Mamani, et al. v. Sánchez de Lozada / Mamani, et al. v. Sánchez Berzaín

At a Glance

Current Status 

The case was stayed on August 19, 2014 pending defendants' interlocutory appeal of the district court's May 2014 decision to allow our claims under the Torture Victim Protection Act to move forward.  CCR and co-counsel filed our brief to the Eleventh Circuit Court of Appeals on March 6, 2015, and oral argument was held on June 11, 2015.

Date Filed: 

September 19, 2007

Co-Counsel 

David Rudovsky of Kairys, Rudovsky, Messing & Feinberg, LLP
Paul Hoffman of Schonbrun, DeSimone, Seplow, Harris and Hoffman LLP
Steven Schulman, Jeremy Bollinger, Jonathan Slowik, and Mariya Hutson of Akin Gump Strauss Hauer & Feld LLP
Susan Farbstein, Thomas Becker, and Tyler Giannini of the International Human Rights Clinic at Harvard Law School
Ira Kurzban and Geoffrey Hoffman of Kurzban, Kurzban, Weinger & Tetzoli

Client 

Eloy Rojas Mamani
Etelvina Ramos Mamani
Sonia Espejo Villalobos
Hernan Apaza Cutipa
Juan Patricio Quispe Mamani
Teofilo Baltazar Cerro
Juana Valencia De Carvajal
Hermogenes Bernabe Callizaya
Gonzalo Mamani Aguilar
Felicidad Rosa Huanca Quispe

Case Description 

Mamani et al v. Sánchez de Lozada and Sánchez Berzaín is a federal lawsuit brought against the former president of Bolivia, Gonzalo Sánchez de Lozada, and the former Minister of Defense, Carlos Sánchez Berzaín, for their respective roles in planning and ordering security forces in Bolivia to use deadly military force against unarmed civilians to suppress popular protests against government policies. In all, security forces under their leadership slaughtered 58 citizens and injured more than 400, almost all from indigenous Aymara communities. The suit, which seeks compensatory and punitive damages under the Alien Tort Statute (ATS), the Torture Victim Protection Act (TVPA), and Florida law, charges Sánchez de Lozada and Sánchez Berzaín with extrajudicial killings, crimes against humanity, and wrongful death for their roles in the massacre of unarmed civilians, including children. 

Each of the nine plaintiffs is the survivor of one of the individuals killed by forces under Sánchez de Lozada's and Sánchez Berzaín's command. Among the nine plaintiffs are Eloy Rojas Mamani and Etelvina Ramos Mamani, whose 8-year-old daughter was killed in her mother's bedroom when a single shot was fired through the window; Teofilo Baltazar Cerro, whose pregnant wife was killed after a bullet was fired through the wall of a house, killing her and her unborn child; Felicidad Rosa Huanca Quispe, whose 69-year-old father was shot and killed along a roadside; and Gonzalo Mamani Aguilar, whose father was shot and killed.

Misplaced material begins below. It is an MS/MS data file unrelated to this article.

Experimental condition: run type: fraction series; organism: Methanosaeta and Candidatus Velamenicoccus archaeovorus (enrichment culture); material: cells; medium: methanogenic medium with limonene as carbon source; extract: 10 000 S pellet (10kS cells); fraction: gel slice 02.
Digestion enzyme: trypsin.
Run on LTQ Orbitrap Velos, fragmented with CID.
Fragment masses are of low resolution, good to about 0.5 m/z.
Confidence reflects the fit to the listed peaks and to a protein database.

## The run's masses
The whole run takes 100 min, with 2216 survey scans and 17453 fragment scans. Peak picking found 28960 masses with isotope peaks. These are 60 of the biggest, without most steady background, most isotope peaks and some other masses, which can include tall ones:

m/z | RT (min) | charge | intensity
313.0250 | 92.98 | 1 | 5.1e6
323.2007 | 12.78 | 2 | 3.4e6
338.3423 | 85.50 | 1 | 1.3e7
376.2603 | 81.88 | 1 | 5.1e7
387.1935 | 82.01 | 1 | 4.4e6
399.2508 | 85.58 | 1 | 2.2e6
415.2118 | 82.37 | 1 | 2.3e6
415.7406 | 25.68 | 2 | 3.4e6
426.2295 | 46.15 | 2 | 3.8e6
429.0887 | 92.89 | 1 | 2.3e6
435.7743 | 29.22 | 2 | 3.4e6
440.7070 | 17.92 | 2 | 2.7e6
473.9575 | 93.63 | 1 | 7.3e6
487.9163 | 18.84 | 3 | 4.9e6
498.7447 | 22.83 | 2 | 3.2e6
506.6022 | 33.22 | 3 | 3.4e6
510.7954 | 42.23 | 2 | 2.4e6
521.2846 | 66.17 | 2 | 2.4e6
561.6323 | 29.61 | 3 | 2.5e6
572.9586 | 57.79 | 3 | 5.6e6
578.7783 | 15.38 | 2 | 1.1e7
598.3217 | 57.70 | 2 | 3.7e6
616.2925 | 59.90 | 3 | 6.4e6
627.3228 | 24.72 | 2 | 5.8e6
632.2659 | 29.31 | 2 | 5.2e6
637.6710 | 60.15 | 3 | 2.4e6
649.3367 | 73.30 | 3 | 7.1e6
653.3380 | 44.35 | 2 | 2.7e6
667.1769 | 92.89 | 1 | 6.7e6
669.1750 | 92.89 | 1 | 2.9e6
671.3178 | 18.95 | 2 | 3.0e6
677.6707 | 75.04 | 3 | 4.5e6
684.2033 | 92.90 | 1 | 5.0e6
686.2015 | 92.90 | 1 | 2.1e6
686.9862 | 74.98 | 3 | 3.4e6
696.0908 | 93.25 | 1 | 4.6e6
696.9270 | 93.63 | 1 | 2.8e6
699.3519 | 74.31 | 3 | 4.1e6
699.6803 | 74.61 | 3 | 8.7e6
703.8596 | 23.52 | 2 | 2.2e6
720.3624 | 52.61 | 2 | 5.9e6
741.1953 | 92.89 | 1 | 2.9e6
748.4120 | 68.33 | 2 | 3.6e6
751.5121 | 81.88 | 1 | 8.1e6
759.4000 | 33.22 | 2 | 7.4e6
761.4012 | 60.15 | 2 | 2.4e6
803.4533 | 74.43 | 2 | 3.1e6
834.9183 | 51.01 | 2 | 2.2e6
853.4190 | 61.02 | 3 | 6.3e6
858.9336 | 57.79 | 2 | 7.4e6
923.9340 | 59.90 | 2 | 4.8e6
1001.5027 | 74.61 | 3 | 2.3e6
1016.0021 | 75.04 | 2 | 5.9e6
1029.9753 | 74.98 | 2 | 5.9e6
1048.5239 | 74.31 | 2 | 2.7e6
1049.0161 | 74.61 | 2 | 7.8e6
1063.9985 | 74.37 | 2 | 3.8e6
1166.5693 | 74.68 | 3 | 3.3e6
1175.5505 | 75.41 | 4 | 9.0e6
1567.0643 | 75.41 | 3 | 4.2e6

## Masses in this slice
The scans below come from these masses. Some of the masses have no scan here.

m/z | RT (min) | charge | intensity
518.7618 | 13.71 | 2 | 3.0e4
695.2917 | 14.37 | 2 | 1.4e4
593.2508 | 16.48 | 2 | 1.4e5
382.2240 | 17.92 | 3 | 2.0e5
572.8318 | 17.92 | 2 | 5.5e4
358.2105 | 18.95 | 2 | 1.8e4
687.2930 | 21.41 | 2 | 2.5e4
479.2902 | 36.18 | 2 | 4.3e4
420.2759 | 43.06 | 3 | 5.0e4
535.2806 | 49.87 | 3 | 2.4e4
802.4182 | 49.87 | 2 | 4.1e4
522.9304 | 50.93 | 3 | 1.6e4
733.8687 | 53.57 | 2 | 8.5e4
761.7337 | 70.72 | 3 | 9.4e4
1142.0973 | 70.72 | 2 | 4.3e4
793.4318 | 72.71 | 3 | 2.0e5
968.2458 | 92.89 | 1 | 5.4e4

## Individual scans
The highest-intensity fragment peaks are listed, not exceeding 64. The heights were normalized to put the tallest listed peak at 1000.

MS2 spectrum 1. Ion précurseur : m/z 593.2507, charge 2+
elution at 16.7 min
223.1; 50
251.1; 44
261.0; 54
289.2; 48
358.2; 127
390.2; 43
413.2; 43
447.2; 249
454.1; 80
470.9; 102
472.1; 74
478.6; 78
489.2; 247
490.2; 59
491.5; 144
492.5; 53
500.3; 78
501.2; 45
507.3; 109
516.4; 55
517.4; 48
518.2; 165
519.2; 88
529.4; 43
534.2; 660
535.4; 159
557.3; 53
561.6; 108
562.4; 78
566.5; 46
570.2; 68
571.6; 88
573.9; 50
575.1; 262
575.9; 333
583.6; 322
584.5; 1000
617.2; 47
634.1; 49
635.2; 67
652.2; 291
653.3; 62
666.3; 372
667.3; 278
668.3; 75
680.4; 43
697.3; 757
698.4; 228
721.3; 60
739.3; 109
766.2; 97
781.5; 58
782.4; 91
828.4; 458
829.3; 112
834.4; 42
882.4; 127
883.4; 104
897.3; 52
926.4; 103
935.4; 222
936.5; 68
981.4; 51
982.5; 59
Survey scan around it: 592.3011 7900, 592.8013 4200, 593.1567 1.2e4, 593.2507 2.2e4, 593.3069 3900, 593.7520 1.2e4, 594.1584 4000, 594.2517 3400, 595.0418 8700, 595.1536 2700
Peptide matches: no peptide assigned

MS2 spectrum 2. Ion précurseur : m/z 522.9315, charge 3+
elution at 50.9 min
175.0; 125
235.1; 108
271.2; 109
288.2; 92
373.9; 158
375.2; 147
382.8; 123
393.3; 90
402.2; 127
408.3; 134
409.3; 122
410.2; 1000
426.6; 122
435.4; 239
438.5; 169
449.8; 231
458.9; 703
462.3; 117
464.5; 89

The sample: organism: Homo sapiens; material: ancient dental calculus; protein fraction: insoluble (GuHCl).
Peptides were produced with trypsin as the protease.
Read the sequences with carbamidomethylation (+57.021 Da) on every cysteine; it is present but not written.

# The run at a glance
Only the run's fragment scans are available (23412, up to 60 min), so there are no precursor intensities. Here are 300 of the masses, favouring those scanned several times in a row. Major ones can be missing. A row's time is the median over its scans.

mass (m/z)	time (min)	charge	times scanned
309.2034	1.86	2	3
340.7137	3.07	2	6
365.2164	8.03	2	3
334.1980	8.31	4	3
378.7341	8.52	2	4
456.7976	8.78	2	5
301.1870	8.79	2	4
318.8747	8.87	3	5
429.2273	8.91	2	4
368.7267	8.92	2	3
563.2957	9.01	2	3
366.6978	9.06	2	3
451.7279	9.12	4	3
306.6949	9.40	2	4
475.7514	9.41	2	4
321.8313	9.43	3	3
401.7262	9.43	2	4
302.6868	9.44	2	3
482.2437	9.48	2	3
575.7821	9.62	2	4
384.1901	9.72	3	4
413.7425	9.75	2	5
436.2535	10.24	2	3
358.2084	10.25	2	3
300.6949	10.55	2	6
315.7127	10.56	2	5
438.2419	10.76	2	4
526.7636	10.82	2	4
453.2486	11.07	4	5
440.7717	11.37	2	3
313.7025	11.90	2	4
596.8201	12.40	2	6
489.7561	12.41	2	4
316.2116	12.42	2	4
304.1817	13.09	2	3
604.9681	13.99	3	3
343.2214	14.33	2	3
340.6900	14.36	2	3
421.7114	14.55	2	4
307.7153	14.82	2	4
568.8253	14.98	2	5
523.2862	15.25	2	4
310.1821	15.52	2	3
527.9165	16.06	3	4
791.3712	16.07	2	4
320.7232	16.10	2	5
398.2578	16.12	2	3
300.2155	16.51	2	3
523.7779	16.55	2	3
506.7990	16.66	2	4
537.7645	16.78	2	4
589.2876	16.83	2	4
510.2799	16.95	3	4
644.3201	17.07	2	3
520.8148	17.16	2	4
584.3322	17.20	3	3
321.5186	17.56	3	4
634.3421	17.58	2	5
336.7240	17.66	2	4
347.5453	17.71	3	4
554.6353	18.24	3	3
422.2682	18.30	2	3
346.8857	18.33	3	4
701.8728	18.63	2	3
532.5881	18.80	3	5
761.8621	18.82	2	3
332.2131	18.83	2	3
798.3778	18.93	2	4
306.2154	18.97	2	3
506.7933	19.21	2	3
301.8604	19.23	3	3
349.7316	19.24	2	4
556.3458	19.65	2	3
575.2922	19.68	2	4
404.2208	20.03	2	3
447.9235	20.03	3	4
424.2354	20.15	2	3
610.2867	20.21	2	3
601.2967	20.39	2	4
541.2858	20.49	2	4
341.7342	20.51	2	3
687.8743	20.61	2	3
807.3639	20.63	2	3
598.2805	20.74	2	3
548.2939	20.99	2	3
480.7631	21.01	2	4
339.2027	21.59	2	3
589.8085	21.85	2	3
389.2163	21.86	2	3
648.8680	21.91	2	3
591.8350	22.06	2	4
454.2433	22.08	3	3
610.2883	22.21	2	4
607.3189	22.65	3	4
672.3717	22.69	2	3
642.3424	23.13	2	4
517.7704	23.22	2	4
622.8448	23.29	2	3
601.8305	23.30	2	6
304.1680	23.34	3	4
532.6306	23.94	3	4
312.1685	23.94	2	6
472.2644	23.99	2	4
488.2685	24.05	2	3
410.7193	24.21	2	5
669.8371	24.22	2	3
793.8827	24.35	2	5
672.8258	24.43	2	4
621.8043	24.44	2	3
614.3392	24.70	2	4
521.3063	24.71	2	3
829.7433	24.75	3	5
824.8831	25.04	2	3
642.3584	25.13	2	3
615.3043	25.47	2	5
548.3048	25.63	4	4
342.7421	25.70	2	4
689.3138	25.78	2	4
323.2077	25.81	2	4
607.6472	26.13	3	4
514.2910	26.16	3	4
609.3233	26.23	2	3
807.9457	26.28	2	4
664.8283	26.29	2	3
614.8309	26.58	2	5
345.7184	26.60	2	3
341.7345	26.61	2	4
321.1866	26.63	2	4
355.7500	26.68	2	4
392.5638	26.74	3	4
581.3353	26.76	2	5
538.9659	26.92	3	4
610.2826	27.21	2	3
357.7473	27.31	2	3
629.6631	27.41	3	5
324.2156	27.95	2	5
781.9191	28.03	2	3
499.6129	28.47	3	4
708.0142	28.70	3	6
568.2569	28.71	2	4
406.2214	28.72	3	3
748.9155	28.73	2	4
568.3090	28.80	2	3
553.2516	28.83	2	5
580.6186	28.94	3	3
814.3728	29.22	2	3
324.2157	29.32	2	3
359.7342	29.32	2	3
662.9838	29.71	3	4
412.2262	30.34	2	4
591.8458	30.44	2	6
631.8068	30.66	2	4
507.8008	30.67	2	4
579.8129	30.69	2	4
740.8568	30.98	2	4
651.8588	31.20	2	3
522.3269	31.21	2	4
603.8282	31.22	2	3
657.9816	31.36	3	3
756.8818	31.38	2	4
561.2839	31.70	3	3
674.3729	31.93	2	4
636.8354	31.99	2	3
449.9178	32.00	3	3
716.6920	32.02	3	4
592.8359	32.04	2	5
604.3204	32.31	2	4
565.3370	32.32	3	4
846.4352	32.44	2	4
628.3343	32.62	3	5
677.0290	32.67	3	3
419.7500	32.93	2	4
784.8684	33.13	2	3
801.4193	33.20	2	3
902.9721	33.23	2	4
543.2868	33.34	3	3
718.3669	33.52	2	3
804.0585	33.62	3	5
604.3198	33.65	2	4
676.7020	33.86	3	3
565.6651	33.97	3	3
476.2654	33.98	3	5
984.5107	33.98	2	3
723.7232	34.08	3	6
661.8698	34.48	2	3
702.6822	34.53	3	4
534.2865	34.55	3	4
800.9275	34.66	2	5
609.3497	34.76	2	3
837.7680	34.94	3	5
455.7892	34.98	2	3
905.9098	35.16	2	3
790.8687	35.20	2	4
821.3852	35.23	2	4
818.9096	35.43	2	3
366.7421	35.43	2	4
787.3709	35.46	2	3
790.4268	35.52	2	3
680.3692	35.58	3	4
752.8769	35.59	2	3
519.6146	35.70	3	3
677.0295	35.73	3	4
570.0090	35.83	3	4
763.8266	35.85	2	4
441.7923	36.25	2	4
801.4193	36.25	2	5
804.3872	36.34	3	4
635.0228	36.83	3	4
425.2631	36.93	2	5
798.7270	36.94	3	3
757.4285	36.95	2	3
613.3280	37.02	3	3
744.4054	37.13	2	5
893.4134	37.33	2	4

Case Timeline

May 14, 2015
Former president Sánchez de Lozada is deposed
May 14, 2015
Former president Sánchez de Lozada is deposed

In a deposition, former president Sánchez de Lozada answers questions about his actions for the first time.

August 2014 - June 2015

Case stayed pending second interlocutory appeal to Eleventh Circuit

August 2014 - June 2015

Case stayed pending second interlocutory appeal to Eleventh Circuit

Judge Cohn grants the defendants' motion for certification for interlocutory appeal and stays the case on August 19, 2014. The Eleventh Circuit grants the defendants' petition for a second interlocutory appeal. Sánchez de Lozada and Sánchez Berzaín file their brief to the Eleventh Circuit Court of Appeals on January 14, 2015. CCR and co-counsel file our brief on behalf of our clients on March 6, 2015.  Military law scholars and international human rights law professors file amicus briefs on March 13, 2015. Oral argument is held on June 11, 2015.

September 2013 - May 2014
Plaintiffs' TVPA claims survive second motion to dismiss
September 2013 - May 2014
Plaintiffs' TVPA claims survive second motion to dismiss

Defendants file a motion to dismiss the complaint on September 19, 2013. We file our opposition to the motion to dismiss on December 18, 2013 and defendants file their reply in support of the motion to dismiss on January 27, 2014. On May 20, 2014, Judge James Cohn dismisses our claims under the Alien Tort Statute but holds that our claims under the Torture Victim Protection Act (TVPA) can proceed because they sufficiently allege facts that “plausibly suggest that these killings were deliberate” and that defendants are responsible for the killings. Judge Cohn also rules that humanitarian assistance to the plaintiffs from the Bolivian government does not bar the TVPA claims.

June 2013

Case reopens and CCR and co-counsel file amended complaint with new allegations

June 2013